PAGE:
PurgeGate: Just Misteps or Were Crimes Committed

As Sen. Patrick Leahy promises subpoenas to testify will issue Thursday to Karl Rove, Harriet Miers and others, Adam Cohen of the New York Times posits that criminal laws may have been broken.

“I do not believe in this ‘We’ll have a private briefing for you where we’ll tell you everything,’ and they don’t,” Mr. Leahy said on “This Week” on ABC, adding: “I want testimony under oath. I am sick and tired of getting half-truths on this.”

Cohen consulted with Congressional staff and law professor Stephen Gillers and comes up with this list of possible crimes:

  • Misrepresentation to Congress: 18 U.S.C. 1505
  • Calling Prosecutors: 18 U.S.C. 1512©
  • Witness Tampering: 18 U.S.C. 1512(b)
  • Firing the Attorneys: 18 U.S.C. 1512©


The most egregious firing may have been that of San Diego U.S. Attorney Carol Lam. The decision to fire her apparently was made during a probe she was conducting.

Sen. Dianne Feinstein (D-Calif.) said in a television appearance yesterday that Lam "sent a notice to the Justice Department saying that there would be two search warrants" in a criminal investigation of defense contractor Brent R. Wilkes and Kyle "Dusty" Foggo, who had just quit as the CIA's top administrator amid questions about his ties to disgraced former GOP congressman Randy "Duke" Cunningham.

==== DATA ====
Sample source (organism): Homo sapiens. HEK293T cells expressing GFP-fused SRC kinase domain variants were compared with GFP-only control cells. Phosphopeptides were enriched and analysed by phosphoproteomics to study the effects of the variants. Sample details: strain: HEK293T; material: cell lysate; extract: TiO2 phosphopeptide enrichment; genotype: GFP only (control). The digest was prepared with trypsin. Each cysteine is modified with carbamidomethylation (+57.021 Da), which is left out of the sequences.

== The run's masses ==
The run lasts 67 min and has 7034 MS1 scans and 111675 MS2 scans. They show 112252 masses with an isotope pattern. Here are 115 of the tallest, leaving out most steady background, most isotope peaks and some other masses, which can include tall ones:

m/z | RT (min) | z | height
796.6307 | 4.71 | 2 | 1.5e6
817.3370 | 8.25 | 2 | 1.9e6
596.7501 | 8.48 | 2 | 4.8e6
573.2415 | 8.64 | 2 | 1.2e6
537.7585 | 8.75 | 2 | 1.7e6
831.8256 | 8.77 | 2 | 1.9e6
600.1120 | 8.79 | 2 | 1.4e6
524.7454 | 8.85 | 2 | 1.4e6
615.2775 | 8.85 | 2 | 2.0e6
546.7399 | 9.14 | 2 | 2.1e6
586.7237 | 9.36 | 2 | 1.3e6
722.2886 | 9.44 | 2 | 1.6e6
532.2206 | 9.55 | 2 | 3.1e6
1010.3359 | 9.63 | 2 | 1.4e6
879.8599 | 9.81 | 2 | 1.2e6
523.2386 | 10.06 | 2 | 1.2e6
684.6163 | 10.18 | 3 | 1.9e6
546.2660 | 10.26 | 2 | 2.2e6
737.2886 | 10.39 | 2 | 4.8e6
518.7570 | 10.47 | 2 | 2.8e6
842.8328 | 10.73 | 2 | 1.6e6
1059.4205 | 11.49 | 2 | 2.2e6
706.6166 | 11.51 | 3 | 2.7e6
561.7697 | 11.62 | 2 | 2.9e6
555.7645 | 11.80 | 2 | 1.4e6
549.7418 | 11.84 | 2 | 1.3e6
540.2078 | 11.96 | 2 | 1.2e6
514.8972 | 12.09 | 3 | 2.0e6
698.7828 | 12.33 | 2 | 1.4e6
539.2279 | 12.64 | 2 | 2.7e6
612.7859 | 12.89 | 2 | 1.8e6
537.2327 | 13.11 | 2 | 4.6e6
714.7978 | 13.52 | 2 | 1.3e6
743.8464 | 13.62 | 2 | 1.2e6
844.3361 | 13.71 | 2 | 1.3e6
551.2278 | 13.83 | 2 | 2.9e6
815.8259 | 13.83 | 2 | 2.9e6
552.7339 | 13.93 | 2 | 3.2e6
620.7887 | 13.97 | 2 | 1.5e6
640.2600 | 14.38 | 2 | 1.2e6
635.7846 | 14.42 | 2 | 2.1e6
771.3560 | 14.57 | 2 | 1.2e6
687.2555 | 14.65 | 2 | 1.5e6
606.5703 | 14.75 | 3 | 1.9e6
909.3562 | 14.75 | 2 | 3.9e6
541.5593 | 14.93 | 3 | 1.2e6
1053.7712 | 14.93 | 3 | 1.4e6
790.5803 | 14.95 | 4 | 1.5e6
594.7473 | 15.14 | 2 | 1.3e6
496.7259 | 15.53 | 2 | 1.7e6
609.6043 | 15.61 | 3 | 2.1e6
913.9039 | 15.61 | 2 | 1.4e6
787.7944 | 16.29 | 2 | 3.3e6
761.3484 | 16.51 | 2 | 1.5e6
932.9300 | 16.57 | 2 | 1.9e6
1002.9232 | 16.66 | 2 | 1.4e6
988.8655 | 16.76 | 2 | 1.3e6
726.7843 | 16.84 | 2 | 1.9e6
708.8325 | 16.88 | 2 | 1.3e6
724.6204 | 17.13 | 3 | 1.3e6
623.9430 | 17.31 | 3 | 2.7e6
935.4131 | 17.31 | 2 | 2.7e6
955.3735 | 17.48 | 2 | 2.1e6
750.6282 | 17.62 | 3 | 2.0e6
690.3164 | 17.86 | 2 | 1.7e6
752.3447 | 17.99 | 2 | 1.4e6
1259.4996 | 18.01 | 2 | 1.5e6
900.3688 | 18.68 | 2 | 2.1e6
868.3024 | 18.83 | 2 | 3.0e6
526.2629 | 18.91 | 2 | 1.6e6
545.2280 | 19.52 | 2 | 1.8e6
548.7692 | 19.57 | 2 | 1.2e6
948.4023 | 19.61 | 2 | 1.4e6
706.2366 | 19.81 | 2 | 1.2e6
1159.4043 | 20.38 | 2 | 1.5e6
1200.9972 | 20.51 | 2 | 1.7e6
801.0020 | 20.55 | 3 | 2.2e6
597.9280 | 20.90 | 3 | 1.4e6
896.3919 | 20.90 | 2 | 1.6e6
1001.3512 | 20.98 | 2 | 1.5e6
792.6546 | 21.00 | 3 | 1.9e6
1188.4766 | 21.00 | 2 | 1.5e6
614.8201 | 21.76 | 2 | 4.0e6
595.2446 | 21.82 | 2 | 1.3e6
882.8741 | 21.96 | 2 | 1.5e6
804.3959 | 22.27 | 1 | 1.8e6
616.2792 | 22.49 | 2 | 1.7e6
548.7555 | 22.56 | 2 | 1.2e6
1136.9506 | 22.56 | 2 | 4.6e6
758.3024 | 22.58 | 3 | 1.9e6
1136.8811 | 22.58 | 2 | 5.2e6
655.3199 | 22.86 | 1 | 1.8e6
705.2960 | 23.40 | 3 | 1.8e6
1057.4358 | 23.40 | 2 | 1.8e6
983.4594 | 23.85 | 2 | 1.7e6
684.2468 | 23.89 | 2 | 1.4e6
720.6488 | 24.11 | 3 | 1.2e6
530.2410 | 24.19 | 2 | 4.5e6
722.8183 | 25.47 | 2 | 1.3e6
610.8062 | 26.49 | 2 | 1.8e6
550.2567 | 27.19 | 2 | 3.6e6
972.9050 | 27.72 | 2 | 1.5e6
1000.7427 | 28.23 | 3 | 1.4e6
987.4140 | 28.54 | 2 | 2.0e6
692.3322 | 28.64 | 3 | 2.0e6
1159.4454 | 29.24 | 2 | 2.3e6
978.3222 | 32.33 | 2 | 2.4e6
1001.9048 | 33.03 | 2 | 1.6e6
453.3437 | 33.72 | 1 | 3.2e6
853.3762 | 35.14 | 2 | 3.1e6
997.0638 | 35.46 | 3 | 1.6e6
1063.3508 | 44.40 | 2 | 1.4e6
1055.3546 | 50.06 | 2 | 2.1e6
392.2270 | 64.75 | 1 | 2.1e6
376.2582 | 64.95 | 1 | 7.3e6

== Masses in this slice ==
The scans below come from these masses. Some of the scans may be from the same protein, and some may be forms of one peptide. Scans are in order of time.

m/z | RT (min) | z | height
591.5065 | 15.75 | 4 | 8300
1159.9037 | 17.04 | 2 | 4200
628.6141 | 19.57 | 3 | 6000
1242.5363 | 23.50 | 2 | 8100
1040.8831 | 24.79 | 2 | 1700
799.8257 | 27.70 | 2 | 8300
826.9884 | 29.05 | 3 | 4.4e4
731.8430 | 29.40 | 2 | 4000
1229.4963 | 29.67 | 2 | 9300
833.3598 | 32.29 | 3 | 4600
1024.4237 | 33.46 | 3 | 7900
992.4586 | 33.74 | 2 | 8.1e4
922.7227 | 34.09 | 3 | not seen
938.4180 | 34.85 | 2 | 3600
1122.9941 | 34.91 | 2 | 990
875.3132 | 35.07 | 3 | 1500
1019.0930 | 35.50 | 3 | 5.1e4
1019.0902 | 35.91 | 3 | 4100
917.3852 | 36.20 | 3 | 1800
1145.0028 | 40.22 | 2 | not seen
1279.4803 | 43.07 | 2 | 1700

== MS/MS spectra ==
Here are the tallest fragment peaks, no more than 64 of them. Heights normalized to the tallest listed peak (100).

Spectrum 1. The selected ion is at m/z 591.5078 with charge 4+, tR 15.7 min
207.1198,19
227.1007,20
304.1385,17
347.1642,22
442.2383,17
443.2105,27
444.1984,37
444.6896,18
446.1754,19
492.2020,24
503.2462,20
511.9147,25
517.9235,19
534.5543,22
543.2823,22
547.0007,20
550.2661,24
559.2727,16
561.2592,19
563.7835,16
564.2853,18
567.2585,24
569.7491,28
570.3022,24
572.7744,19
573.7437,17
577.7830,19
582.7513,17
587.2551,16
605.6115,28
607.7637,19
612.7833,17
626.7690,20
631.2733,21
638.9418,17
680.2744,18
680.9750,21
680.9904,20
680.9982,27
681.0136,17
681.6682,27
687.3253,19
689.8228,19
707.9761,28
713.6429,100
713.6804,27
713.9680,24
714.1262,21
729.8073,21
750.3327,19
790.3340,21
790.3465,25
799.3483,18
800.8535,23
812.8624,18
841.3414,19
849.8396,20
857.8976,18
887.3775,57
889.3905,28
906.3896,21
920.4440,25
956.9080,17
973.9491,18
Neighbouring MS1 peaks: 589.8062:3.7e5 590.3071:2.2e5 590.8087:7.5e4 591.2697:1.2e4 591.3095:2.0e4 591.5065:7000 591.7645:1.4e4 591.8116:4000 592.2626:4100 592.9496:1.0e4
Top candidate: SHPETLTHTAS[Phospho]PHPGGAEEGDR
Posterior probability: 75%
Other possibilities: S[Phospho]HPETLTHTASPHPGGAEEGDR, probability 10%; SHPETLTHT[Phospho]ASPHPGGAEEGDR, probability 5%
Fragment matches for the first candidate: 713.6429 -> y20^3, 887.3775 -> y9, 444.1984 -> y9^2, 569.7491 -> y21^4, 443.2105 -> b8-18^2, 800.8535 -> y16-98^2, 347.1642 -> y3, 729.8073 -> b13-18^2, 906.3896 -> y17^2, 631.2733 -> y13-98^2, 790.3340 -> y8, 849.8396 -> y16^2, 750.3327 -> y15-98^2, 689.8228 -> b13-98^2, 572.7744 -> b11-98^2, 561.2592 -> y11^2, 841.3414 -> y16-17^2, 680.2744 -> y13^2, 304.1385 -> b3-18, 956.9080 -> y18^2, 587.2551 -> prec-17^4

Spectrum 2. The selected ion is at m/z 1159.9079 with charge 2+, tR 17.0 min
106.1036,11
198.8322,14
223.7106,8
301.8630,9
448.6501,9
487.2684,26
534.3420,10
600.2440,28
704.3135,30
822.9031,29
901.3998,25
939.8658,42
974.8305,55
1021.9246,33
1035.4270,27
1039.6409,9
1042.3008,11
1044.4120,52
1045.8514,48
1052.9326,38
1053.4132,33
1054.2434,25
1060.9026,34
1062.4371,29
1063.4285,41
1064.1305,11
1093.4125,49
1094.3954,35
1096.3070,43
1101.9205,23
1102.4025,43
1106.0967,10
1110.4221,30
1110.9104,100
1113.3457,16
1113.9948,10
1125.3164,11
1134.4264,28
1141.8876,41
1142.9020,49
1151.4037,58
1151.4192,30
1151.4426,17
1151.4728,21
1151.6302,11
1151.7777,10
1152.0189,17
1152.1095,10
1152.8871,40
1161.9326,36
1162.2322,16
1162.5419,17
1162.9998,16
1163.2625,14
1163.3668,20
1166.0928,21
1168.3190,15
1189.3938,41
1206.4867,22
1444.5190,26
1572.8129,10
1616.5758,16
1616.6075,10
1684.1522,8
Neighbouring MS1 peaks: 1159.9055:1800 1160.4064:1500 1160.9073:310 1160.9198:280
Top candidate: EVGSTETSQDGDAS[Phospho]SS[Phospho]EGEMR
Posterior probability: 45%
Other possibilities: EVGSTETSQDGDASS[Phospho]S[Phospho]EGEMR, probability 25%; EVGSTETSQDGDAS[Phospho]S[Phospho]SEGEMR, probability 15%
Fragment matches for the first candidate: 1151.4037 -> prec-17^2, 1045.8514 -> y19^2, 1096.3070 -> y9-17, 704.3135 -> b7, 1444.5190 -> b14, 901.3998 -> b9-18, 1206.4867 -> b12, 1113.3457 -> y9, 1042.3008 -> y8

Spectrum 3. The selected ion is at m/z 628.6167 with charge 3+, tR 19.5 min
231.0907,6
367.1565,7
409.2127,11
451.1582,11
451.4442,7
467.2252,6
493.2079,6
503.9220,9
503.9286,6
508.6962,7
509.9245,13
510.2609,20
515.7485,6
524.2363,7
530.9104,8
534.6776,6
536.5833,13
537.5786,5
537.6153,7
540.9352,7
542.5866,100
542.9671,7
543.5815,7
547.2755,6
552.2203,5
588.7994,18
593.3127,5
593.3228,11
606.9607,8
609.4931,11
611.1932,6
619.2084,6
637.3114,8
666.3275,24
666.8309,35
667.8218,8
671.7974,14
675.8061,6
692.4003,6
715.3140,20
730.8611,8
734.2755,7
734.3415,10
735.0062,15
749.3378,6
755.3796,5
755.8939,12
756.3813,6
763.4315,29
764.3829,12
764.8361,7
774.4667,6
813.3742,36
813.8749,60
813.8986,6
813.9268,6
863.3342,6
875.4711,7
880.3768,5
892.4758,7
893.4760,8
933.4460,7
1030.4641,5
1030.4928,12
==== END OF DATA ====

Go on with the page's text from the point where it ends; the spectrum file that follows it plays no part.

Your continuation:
The next day, on May 11, D. Kyle Sampson, then chief of staff to Attorney General Alberto R. Gonzales, sent an e-mail message to William Kelley in the White House counsel's office saying that Lam should be removed as quickly as possible, according to documents turned over to Congress last week.

The Justice steadfastly denies the firings were improper:

"We have stated numerous times that no U.S. attorney was removed to retaliate against or inappropriately interfere with any public corruption investigation or prosecution," Justice spokesman Brian Roehrkasse said in a statement. "This remains the case, and there is no evidence that indicates otherwise."

White House Counsel Fred Fielding will tell Leahy's committee Tuesday whether and under what conditions Rove et. al. will appear.

The Republicans will scream "executive privilege." I think it's too late for that, the scandal has become too big.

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    Popcorn please (none / 0) (#1)
    by baba durag on Mon Mar 19, 2007 at 10:44:35 AM EST
    This is shaping up to be the spectator event of the season.  I can't wait.